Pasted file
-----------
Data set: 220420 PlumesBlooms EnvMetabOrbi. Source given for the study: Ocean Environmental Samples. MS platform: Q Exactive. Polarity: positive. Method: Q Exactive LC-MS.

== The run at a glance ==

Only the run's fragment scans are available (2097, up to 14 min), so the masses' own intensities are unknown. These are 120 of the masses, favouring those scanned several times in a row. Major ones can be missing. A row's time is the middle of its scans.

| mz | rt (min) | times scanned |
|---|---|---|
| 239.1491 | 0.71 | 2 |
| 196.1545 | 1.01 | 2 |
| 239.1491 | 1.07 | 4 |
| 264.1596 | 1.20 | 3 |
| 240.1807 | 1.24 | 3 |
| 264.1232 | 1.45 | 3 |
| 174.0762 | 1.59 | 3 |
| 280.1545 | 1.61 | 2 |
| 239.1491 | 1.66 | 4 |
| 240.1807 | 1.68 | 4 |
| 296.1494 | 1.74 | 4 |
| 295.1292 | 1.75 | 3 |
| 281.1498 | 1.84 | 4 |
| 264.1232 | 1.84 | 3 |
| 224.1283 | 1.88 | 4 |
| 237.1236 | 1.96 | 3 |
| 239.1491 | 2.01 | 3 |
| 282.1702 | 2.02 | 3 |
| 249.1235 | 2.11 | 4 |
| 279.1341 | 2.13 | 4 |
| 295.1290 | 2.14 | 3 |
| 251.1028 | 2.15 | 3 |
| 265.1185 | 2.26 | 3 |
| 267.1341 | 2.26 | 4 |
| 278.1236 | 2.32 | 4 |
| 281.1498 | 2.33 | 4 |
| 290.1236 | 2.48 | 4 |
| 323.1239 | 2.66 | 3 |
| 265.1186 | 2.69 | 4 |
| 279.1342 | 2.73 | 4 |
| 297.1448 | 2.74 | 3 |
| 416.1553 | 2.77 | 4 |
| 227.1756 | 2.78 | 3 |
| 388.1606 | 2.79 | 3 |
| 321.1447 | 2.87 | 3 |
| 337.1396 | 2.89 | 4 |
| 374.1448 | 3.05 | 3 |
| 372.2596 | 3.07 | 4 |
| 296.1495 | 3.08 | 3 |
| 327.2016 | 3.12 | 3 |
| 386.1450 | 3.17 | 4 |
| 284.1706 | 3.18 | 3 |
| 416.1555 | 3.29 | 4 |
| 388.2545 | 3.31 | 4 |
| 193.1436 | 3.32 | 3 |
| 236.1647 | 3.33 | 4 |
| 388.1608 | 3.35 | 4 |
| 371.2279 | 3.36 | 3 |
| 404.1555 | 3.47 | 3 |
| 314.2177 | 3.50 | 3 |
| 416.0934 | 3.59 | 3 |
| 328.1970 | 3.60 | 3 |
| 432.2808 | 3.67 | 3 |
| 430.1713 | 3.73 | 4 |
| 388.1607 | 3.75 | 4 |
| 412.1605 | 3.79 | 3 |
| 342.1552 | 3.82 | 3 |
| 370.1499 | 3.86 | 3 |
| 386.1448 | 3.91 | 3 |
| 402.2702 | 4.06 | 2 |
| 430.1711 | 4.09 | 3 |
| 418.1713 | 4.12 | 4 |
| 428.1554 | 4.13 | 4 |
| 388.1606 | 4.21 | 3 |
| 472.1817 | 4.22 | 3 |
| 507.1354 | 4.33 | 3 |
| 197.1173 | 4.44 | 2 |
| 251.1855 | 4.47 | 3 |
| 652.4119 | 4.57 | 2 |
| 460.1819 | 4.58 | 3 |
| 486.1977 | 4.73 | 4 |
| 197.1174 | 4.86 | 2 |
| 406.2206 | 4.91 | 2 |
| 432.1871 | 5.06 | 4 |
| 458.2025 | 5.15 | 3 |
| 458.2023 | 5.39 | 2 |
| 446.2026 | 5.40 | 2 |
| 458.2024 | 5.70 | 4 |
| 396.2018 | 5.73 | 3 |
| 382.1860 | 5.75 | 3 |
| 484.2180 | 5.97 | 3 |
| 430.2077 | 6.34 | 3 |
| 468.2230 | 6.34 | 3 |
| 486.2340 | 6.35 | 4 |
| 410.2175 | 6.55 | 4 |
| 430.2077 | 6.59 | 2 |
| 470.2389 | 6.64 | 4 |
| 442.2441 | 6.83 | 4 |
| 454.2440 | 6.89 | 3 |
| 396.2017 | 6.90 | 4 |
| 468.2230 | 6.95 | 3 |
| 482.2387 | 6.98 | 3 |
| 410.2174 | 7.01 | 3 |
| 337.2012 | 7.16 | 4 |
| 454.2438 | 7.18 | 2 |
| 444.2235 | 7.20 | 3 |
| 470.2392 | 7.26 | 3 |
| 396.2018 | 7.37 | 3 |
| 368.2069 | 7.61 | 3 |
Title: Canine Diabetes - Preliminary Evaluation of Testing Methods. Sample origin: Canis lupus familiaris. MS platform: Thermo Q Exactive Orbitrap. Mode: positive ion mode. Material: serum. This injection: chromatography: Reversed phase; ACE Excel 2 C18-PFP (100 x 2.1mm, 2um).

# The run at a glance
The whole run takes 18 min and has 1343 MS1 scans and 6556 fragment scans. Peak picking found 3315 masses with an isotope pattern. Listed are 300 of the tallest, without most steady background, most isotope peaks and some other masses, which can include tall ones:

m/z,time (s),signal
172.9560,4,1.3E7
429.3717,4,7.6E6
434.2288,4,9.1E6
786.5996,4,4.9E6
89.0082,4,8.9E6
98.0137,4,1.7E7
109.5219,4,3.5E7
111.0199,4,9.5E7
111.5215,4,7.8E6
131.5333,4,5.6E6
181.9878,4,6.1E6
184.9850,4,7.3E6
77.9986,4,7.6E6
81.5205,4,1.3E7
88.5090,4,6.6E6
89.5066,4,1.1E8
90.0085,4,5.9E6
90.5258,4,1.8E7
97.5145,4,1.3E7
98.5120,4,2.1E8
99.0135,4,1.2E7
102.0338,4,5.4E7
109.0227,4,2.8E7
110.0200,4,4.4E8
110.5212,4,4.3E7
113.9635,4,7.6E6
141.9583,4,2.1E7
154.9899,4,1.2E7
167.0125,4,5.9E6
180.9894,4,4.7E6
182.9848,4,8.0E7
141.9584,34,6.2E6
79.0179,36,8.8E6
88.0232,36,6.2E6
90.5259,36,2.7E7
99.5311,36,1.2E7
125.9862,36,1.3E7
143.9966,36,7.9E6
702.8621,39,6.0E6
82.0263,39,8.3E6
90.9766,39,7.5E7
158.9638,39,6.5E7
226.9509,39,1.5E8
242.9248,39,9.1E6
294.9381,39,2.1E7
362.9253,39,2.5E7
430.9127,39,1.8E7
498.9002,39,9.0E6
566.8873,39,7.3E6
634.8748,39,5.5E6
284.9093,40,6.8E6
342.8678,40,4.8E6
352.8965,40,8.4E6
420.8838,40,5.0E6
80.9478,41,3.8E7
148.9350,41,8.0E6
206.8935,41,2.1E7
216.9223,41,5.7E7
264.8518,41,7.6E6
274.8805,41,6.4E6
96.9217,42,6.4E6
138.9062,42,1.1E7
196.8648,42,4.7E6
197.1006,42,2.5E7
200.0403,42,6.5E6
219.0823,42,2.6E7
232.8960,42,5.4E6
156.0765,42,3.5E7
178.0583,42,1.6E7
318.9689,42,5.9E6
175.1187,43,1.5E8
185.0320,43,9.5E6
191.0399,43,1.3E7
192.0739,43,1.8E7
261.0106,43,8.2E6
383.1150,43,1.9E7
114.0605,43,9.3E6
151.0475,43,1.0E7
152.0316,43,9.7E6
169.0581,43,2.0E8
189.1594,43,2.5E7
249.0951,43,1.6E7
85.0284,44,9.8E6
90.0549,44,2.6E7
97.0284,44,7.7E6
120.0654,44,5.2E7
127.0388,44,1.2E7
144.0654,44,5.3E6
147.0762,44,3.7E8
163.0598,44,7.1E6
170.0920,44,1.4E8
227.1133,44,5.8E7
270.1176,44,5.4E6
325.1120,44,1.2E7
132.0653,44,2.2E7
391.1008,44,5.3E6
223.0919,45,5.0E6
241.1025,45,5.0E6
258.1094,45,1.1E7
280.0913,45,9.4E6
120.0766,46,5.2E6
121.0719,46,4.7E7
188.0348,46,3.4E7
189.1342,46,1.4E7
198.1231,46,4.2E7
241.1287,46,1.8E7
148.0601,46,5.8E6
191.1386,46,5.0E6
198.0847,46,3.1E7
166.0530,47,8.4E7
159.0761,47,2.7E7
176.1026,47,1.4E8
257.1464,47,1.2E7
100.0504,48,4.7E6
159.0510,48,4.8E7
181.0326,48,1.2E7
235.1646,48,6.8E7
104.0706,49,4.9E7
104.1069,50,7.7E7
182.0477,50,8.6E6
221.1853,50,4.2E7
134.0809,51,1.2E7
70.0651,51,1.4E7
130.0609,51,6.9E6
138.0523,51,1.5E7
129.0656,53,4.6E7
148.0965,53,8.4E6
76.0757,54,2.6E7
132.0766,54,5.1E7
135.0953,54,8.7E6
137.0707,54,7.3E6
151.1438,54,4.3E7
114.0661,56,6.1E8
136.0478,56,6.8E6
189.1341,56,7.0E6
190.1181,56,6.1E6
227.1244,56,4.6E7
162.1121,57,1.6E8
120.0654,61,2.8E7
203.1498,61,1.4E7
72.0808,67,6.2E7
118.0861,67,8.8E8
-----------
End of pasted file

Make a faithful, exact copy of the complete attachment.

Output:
Data set: 220420 PlumesBlooms EnvMetabOrbi. Source given for the study: Ocean Environmental Samples. MS platform: Q Exactive. Polarity: positive. Method: Q Exactive LC-MS.

== The run at a glance ==

Only the run's fragment scans are available (2097, up to 14 min), so the masses' own intensities are unknown. These are 120 of the masses, favouring those scanned several times in a row. Major ones can be missing. A row's time is the middle of its scans.

| mz | rt (min) | times scanned |
|---|---|---|
| 239.1491 | 0.71 | 2 |
| 196.1545 | 1.01 | 2 |
| 239.1491 | 1.07 | 4 |
| 264.1596 | 1.20 | 3 |
| 240.1807 | 1.24 | 3 |
| 264.1232 | 1.45 | 3 |
| 174.0762 | 1.59 | 3 |
| 280.1545 | 1.61 | 2 |
| 239.1491 | 1.66 | 4 |
| 240.1807 | 1.68 | 4 |
| 296.1494 | 1.74 | 4 |
| 295.1292 | 1.75 | 3 |
| 281.1498 | 1.84 | 4 |
| 264.1232 | 1.84 | 3 |
| 224.1283 | 1.88 | 4 |
| 237.1236 | 1.96 | 3 |
| 239.1491 | 2.01 | 3 |
| 282.1702 | 2.02 | 3 |
| 249.1235 | 2.11 | 4 |
| 279.1341 | 2.13 | 4 |
| 295.1290 | 2.14 | 3 |
| 251.1028 | 2.15 | 3 |
| 265.1185 | 2.26 | 3 |
| 267.1341 | 2.26 | 4 |
| 278.1236 | 2.32 | 4 |
| 281.1498 | 2.33 | 4 |
| 290.1236 | 2.48 | 4 |
| 323.1239 | 2.66 | 3 |
| 265.1186 | 2.69 | 4 |
| 279.1342 | 2.73 | 4 |
| 297.1448 | 2.74 | 3 |
| 416.1553 | 2.77 | 4 |
| 227.1756 | 2.78 | 3 |
| 388.1606 | 2.79 | 3 |
| 321.1447 | 2.87 | 3 |
| 337.1396 | 2.89 | 4 |
| 374.1448 | 3.05 | 3 |
| 372.2596 | 3.07 | 4 |
| 296.1495 | 3.08 | 3 |
| 327.2016 | 3.12 | 3 |
| 386.1450 | 3.17 | 4 |
| 284.1706 | 3.18 | 3 |
| 416.1555 | 3.29 | 4 |
| 388.2545 | 3.31 | 4 |
| 193.1436 | 3.32 | 3 |
| 236.1647 | 3.33 | 4 |
| 388.1608 | 3.35 | 4 |
| 371.2279 | 3.36 | 3 |
| 404.1555 | 3.47 | 3 |
| 314.2177 | 3.50 | 3 |
| 416.0934 | 3.59 | 3 |
| 328.1970 | 3.60 | 3 |
| 432.2808 | 3.67 | 3 |
| 430.1713 | 3.73 | 4 |
| 388.1607 | 3.75 | 4 |
| 412.1605 | 3.79 | 3 |
| 342.1552 | 3.82 | 3 |
| 370.1499 | 3.86 | 3 |
| 386.1448 | 3.91 | 3 |
| 402.2702 | 4.06 | 2 |
| 430.1711 | 4.09 | 3 |
| 418.1713 | 4.12 | 4 |
| 428.1554 | 4.13 | 4 |
| 388.1606 | 4.21 | 3 |
| 472.1817 | 4.22 | 3 |
| 507.1354 | 4.33 | 3 |
| 197.1173 | 4.44 | 2 |
| 251.1855 | 4.47 | 3 |
| 652.4119 | 4.57 | 2 |
| 460.1819 | 4.58 | 3 |
| 486.1977 | 4.73 | 4 |
| 197.1174 | 4.86 | 2 |
| 406.2206 | 4.91 | 2 |
| 432.1871 | 5.06 | 4 |
| 458.2025 | 5.15 | 3 |
| 458.2023 | 5.39 | 2 |
| 446.2026 | 5.40 | 2 |
| 458.2024 | 5.70 | 4 |
| 396.2018 | 5.73 | 3 |
| 382.1860 | 5.75 | 3 |
| 484.2180 | 5.97 | 3 |
| 430.2077 | 6.34 | 3 |
| 468.2230 | 6.34 | 3 |
| 486.2340 | 6.35 | 4 |
| 410.2175 | 6.55 | 4 |
| 430.2077 | 6.59 | 2 |
| 470.2389 | 6.64 | 4 |
| 442.2441 | 6.83 | 4 |
| 454.2440 | 6.89 | 3 |
| 396.2017 | 6.90 | 4 |
| 468.2230 | 6.95 | 3 |
| 482.2387 | 6.98 | 3 |
| 410.2174 | 7.01 | 3 |
| 337.2012 | 7.16 | 4 |
| 454.2438 | 7.18 | 2 |
| 444.2235 | 7.20 | 3 |
| 470.2392 | 7.26 | 3 |
| 396.2018 | 7.37 | 3 |
| 368.2069 | 7.61 | 3 |
Title: Canine Diabetes - Preliminary Evaluation of Testing Methods. Sample origin: Canis lupus familiaris. MS platform: Thermo Q Exactive Orbitrap. Mode: positive ion mode. Material: serum. This injection: chromatography: Reversed phase; ACE Excel 2 C18-PFP (100 x 2.1mm, 2um).

# The run at a glance
The whole run takes 18 min and has 1343 MS1 scans and 6556 fragment scans. Peak picking found 3315 masses with an isotope pattern. Listed are 300 of the tallest, without most steady background, most isotope peaks and some other masses, which can include tall ones:

m/z,time (s),signal
172.9560,4,1.3E7
429.3717,4,7.6E6
434.2288,4,9.1E6
786.5996,4,4.9E6
89.0082,4,8.9E6
98.0137,4,1.7E7
109.5219,4,3.5E7
111.0199,4,9.5E7
111.5215,4,7.8E6
131.5333,4,5.6E6
181.9878,4,6.1E6
184.9850,4,7.3E6
77.9986,4,7.6E6
81.5205,4,1.3E7
88.5090,4,6.6E6
89.5066,4,1.1E8
90.0085,4,5.9E6
90.5258,4,1.8E7
97.5145,4,1.3E7
98.5120,4,2.1E8
99.0135,4,1.2E7
102.0338,4,5.4E7
109.0227,4,2.8E7
110.0200,4,4.4E8
110.5212,4,4.3E7
113.9635,4,7.6E6
141.9583,4,2.1E7
154.9899,4,1.2E7
167.0125,4,5.9E6
180.9894,4,4.7E6
182.9848,4,8.0E7
141.9584,34,6.2E6
79.0179,36,8.8E6
88.0232,36,6.2E6
90.5259,36,2.7E7
99.5311,36,1.2E7
125.9862,36,1.3E7
143.9966,36,7.9E6
702.8621,39,6.0E6
82.0263,39,8.3E6
90.9766,39,7.5E7
158.9638,39,6.5E7
226.9509,39,1.5E8
242.9248,39,9.1E6
294.9381,39,2.1E7
362.9253,39,2.5E7
430.9127,39,1.8E7
498.9002,39,9.0E6
566.8873,39,7.3E6
634.8748,39,5.5E6
284.9093,40,6.8E6
342.8678,40,4.8E6
352.8965,40,8.4E6
420.8838,40,5.0E6
80.9478,41,3.8E7
148.9350,41,8.0E6
206.8935,41,2.1E7
216.9223,41,5.7E7
264.8518,41,7.6E6
274.8805,41,6.4E6
96.9217,42,6.4E6
138.9062,42,1.1E7
196.8648,42,4.7E6
197.1006,42,2.5E7
200.0403,42,6.5E6
219.0823,42,2.6E7
232.8960,42,5.4E6
156.0765,42,3.5E7
178.0583,42,1.6E7
318.9689,42,5.9E6
175.1187,43,1.5E8
185.0320,43,9.5E6
191.0399,43,1.3E7
192.0739,43,1.8E7
261.0106,43,8.2E6
383.1150,43,1.9E7
114.0605,43,9.3E6
151.0475,43,1.0E7
152.0316,43,9.7E6
169.0581,43,2.0E8
189.1594,43,2.5E7
249.0951,43,1.6E7
85.0284,44,9.8E6
90.0549,44,2.6E7
97.0284,44,7.7E6
120.0654,44,5.2E7
127.0388,44,1.2E7
144.0654,44,5.3E6
147.0762,44,3.7E8
163.0598,44,7.1E6
170.0920,44,1.4E8
227.1133,44,5.8E7
270.1176,44,5.4E6
325.1120,44,1.2E7
132.0653,44,2.2E7
391.1008,44,5.3E6
223.0919,45,5.0E6
241.1025,45,5.0E6
258.1094,45,1.1E7
280.0913,45,9.4E6
120.0766,46,5.2E6
121.0719,46,4.7E7
188.0348,46,3.4E7
189.1342,46,1.4E7
198.1231,46,4.2E7
241.1287,46,1.8E7
148.0601,46,5.8E6
191.1386,46,5.0E6
198.0847,46,3.1E7
166.0530,47,8.4E7
159.0761,47,2.7E7
176.1026,47,1.4E8
257.1464,47,1.2E7
100.0504,48,4.7E6
159.0510,48,4.8E7
181.0326,48,1.2E7
235.1646,48,6.8E7
104.0706,49,4.9E7
104.1069,50,7.7E7
182.0477,50,8.6E6
221.1853,50,4.2E7
134.0809,51,1.2E7
70.0651,51,1.4E7
130.0609,51,6.9E6
138.0523,51,1.5E7
129.0656,53,4.6E7
148.0965,53,8.4E6
76.0757,54,2.6E7
132.0766,54,5.1E7
135.0953,54,8.7E6
137.0707,54,7.3E6
151.1438,54,4.3E7
114.0661,56,6.1E8
136.0478,56,6.8E6
189.1341,56,7.0E6
190.1181,56,6.1E6
227.1244,56,4.6E7
162.1121,57,1.6E8
120.0654,61,2.8E7
203.1498,61,1.4E7
72.0808,67,6.2E7
118.0861,67,8.8E8